Wednesday, 17 October 2018

Researchers develop 3D printed objects that can track and store how they are used

3D printed objects
Researchers at the University of Washington have devised a way by which technology can be made from 3D printers, which can be got from the off- the shelf and what’s more is that these 3D printed objects wouldn’t have to use electronics or be made from electronic materials to work. These 3D printed objects can be in the form of a pill bottle which is “smart” in the sense that it helps a patient remember when to take their pills.

However with 3D printed objects made of plastic, they cannot be monitored by researchers to show how the pill bottle and such is being used by the patient- that is whether they find it convenient enough for a next time use or once is enough. But researchers have found a way to overcome this obstacle as well.

The Solution to 3D Printed Objects is “Backscatter”: 


 Researchers at the University of Washington have found a technique known as “backscatter” that helps these devices store data offline and then send that information when the device is back online using an antenna. The 3D printed object can also receive information in the same manner- by reflecting the signal off of an antenna.

This backscatter technique helps sort the problem of not knowing how the patient uses the 3D printed object. It also helps keep the cost low by using only plastic and non- electronic parts.

Connecting the 3D Printed Object to Wi- Fi: 


Researchers at Washington University have found a way for the 3D printed object to connect to the Wi- Fi. This will allow the 3D printed object to order a pill bottle online when the current stock is running low, say for example, when the patient requires some more.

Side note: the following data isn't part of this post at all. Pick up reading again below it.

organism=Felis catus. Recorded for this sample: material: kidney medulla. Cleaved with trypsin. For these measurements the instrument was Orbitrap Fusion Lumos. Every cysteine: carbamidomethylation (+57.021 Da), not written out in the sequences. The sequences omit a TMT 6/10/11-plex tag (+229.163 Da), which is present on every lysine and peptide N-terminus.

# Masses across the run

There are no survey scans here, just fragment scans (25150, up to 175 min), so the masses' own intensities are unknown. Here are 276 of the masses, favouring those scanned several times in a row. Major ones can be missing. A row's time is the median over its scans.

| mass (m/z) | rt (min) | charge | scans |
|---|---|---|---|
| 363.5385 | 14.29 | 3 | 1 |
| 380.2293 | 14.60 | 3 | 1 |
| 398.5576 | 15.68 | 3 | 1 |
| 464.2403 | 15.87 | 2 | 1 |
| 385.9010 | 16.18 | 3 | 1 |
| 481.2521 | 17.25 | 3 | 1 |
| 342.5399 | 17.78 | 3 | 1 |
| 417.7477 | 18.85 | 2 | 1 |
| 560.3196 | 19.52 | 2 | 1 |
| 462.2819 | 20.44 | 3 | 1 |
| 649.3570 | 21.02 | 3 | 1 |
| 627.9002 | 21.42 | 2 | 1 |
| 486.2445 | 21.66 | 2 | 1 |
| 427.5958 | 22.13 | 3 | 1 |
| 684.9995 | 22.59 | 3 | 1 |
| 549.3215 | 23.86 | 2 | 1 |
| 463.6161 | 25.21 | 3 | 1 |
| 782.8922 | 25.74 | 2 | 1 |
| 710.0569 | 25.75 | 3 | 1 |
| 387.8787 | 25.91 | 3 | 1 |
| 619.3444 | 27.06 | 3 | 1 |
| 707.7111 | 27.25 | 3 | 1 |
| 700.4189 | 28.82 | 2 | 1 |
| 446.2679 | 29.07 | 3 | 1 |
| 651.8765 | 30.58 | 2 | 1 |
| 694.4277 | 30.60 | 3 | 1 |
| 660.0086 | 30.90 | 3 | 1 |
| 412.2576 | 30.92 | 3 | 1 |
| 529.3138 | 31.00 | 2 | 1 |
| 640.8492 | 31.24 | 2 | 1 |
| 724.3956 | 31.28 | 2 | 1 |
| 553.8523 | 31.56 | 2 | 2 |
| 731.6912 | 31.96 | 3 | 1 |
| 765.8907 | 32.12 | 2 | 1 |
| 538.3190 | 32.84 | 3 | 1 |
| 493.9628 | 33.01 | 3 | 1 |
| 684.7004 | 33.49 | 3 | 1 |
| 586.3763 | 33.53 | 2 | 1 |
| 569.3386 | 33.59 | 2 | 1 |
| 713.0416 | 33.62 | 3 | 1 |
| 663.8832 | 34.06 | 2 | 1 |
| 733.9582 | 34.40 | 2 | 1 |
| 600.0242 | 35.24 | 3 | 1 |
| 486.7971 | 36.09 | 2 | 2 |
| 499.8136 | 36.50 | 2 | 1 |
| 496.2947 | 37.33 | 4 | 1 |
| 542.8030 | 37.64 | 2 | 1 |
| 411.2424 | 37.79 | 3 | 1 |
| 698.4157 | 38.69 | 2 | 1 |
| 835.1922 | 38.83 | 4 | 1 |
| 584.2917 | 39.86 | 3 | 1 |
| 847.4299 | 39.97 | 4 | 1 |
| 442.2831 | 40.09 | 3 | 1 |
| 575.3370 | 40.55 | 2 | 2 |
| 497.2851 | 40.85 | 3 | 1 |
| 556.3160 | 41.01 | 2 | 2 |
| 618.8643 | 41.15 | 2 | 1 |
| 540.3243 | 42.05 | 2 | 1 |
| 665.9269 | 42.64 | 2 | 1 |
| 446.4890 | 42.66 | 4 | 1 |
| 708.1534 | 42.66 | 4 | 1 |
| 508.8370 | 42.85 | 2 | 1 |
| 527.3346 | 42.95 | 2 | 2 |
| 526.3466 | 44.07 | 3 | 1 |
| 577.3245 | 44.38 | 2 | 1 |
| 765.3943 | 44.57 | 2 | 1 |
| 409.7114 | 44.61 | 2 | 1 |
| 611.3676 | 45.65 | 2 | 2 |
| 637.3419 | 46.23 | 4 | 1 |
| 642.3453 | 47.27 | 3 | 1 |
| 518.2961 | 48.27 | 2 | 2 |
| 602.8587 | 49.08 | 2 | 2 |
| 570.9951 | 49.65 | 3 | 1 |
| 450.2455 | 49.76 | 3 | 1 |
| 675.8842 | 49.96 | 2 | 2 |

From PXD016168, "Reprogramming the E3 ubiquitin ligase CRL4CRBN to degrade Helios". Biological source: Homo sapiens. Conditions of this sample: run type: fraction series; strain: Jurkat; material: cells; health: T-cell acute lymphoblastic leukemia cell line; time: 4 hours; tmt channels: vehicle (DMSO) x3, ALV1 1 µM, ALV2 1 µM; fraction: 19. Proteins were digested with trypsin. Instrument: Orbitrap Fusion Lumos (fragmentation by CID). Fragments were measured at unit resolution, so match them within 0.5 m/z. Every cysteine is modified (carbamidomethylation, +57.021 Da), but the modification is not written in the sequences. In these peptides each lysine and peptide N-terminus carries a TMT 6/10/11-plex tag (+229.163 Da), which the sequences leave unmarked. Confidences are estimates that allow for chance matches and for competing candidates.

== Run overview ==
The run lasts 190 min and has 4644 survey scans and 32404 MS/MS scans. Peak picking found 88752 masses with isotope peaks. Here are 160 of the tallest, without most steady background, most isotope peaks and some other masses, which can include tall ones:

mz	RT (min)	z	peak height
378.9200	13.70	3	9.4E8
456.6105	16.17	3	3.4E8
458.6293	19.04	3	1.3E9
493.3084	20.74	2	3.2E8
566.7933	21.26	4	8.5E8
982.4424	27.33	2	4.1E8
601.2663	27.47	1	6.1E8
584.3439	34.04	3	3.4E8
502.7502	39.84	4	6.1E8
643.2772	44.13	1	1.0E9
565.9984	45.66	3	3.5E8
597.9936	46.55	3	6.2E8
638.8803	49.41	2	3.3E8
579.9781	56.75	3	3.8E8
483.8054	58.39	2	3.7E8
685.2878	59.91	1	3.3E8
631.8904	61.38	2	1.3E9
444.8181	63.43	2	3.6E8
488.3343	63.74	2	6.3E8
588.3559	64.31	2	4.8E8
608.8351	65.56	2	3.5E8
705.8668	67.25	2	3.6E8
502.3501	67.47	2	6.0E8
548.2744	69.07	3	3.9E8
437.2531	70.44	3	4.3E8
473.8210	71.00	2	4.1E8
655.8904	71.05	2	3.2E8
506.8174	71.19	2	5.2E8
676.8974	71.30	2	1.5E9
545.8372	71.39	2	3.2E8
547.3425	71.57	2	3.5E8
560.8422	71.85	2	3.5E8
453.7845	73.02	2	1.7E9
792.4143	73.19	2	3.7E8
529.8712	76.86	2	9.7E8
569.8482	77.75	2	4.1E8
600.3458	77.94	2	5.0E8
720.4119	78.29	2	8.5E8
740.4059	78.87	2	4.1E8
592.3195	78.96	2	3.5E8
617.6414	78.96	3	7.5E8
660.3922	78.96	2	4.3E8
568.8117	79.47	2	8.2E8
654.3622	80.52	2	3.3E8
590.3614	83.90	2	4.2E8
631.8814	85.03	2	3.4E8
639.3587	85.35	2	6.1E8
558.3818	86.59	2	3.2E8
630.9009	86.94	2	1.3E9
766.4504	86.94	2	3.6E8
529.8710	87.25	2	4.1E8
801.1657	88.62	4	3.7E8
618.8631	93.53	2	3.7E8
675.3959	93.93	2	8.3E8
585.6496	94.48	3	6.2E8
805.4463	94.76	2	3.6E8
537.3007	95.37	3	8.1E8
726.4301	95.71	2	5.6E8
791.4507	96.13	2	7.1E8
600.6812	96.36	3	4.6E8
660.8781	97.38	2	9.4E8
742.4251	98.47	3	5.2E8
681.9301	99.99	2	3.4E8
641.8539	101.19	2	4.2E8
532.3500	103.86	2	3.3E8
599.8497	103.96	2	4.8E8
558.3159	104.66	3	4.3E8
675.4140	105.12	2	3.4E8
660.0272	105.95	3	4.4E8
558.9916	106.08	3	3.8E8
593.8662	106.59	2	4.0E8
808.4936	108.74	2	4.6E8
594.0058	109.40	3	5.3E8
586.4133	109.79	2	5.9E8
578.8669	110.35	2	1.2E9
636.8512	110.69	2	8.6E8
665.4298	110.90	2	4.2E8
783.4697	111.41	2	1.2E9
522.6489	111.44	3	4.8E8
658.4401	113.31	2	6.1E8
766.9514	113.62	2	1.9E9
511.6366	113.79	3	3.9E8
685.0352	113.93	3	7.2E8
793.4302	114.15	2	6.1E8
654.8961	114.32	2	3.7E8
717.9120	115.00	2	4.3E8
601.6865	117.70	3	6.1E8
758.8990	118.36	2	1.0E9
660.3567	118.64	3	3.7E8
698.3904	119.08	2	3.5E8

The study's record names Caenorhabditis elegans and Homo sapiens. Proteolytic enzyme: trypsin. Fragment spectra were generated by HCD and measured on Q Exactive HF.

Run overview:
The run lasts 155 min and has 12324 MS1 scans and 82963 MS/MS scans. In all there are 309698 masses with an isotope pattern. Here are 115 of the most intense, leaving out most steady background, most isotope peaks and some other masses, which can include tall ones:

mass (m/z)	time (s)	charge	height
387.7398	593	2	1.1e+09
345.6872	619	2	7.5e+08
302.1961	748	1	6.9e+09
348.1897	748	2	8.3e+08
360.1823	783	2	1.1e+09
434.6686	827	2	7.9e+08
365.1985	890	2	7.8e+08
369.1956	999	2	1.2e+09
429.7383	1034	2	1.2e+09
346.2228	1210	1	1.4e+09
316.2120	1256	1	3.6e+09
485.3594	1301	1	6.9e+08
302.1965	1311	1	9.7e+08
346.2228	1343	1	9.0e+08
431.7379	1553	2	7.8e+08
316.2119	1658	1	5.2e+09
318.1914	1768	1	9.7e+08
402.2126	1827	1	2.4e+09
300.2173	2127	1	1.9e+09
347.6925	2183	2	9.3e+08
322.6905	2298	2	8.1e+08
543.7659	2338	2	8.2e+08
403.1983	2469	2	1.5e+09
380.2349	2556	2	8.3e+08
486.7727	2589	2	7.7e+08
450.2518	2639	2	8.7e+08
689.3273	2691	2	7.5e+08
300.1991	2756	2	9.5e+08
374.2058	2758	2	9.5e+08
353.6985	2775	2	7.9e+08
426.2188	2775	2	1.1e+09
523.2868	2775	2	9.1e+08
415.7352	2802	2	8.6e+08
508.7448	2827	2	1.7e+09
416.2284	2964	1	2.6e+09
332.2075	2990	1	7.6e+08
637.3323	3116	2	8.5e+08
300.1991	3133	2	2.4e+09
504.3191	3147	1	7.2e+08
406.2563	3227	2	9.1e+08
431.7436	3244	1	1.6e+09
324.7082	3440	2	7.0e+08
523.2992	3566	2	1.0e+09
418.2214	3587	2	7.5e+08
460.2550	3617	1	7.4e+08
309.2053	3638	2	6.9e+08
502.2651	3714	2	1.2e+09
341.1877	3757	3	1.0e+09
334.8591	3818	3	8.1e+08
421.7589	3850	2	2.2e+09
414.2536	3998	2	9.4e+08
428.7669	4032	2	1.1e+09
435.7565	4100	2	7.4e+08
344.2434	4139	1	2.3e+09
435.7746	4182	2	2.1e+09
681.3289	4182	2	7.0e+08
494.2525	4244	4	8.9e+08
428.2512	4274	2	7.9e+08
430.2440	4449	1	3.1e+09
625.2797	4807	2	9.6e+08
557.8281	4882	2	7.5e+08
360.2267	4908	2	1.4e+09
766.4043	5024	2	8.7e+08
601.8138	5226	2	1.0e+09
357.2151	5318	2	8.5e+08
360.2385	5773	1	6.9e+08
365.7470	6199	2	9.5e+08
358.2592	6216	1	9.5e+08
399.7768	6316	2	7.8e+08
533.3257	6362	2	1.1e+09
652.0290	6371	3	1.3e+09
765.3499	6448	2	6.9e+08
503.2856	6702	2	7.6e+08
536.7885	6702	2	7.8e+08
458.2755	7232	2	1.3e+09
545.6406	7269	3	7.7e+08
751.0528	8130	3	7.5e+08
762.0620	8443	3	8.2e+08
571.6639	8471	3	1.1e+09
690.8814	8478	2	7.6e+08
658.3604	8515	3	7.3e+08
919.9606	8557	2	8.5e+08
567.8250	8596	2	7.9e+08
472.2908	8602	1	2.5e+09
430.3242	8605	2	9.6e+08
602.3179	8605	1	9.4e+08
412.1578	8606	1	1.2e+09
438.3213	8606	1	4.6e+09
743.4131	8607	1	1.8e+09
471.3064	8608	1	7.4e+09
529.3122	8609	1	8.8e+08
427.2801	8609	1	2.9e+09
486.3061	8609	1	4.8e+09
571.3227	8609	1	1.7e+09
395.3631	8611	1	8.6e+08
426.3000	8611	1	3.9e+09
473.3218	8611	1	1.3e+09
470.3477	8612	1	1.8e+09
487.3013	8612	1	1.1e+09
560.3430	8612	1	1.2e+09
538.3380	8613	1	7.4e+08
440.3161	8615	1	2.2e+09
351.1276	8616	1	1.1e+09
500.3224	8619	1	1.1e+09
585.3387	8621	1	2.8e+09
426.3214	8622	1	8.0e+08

By making 3D printed tech from plastics and without using any electronics, it keeps the cost low while also you could get the object wet without worrying about spoiling it. This opens up a whole new set of applications where the same technique can be used.

The Monitoring Problem in 3D Printed Objects: 


In the researchers previous study they could track data going in one direction and wanted to do so in two directions as well. That means that while a 3D printed object could track detergent levels which saved information in one direction, researchers also wanted data to be tracked in both directions like the opening and closing of a pill bottle.




With one directional data movement, researchers used gears that allowed a fluid to move through when the gear moved in one direction and this liquid would push a switch down to reach the antenna.
For two directional data movement, researchers have now developed two gears one on the top and the other on the bottom. This apparatus works in the same way as well with the fluid and gears. So as the pill bottle is opened the gear moves in one way, pressing the top antenna and when it is closed the gears move in the other way, pressing the bottom antenna.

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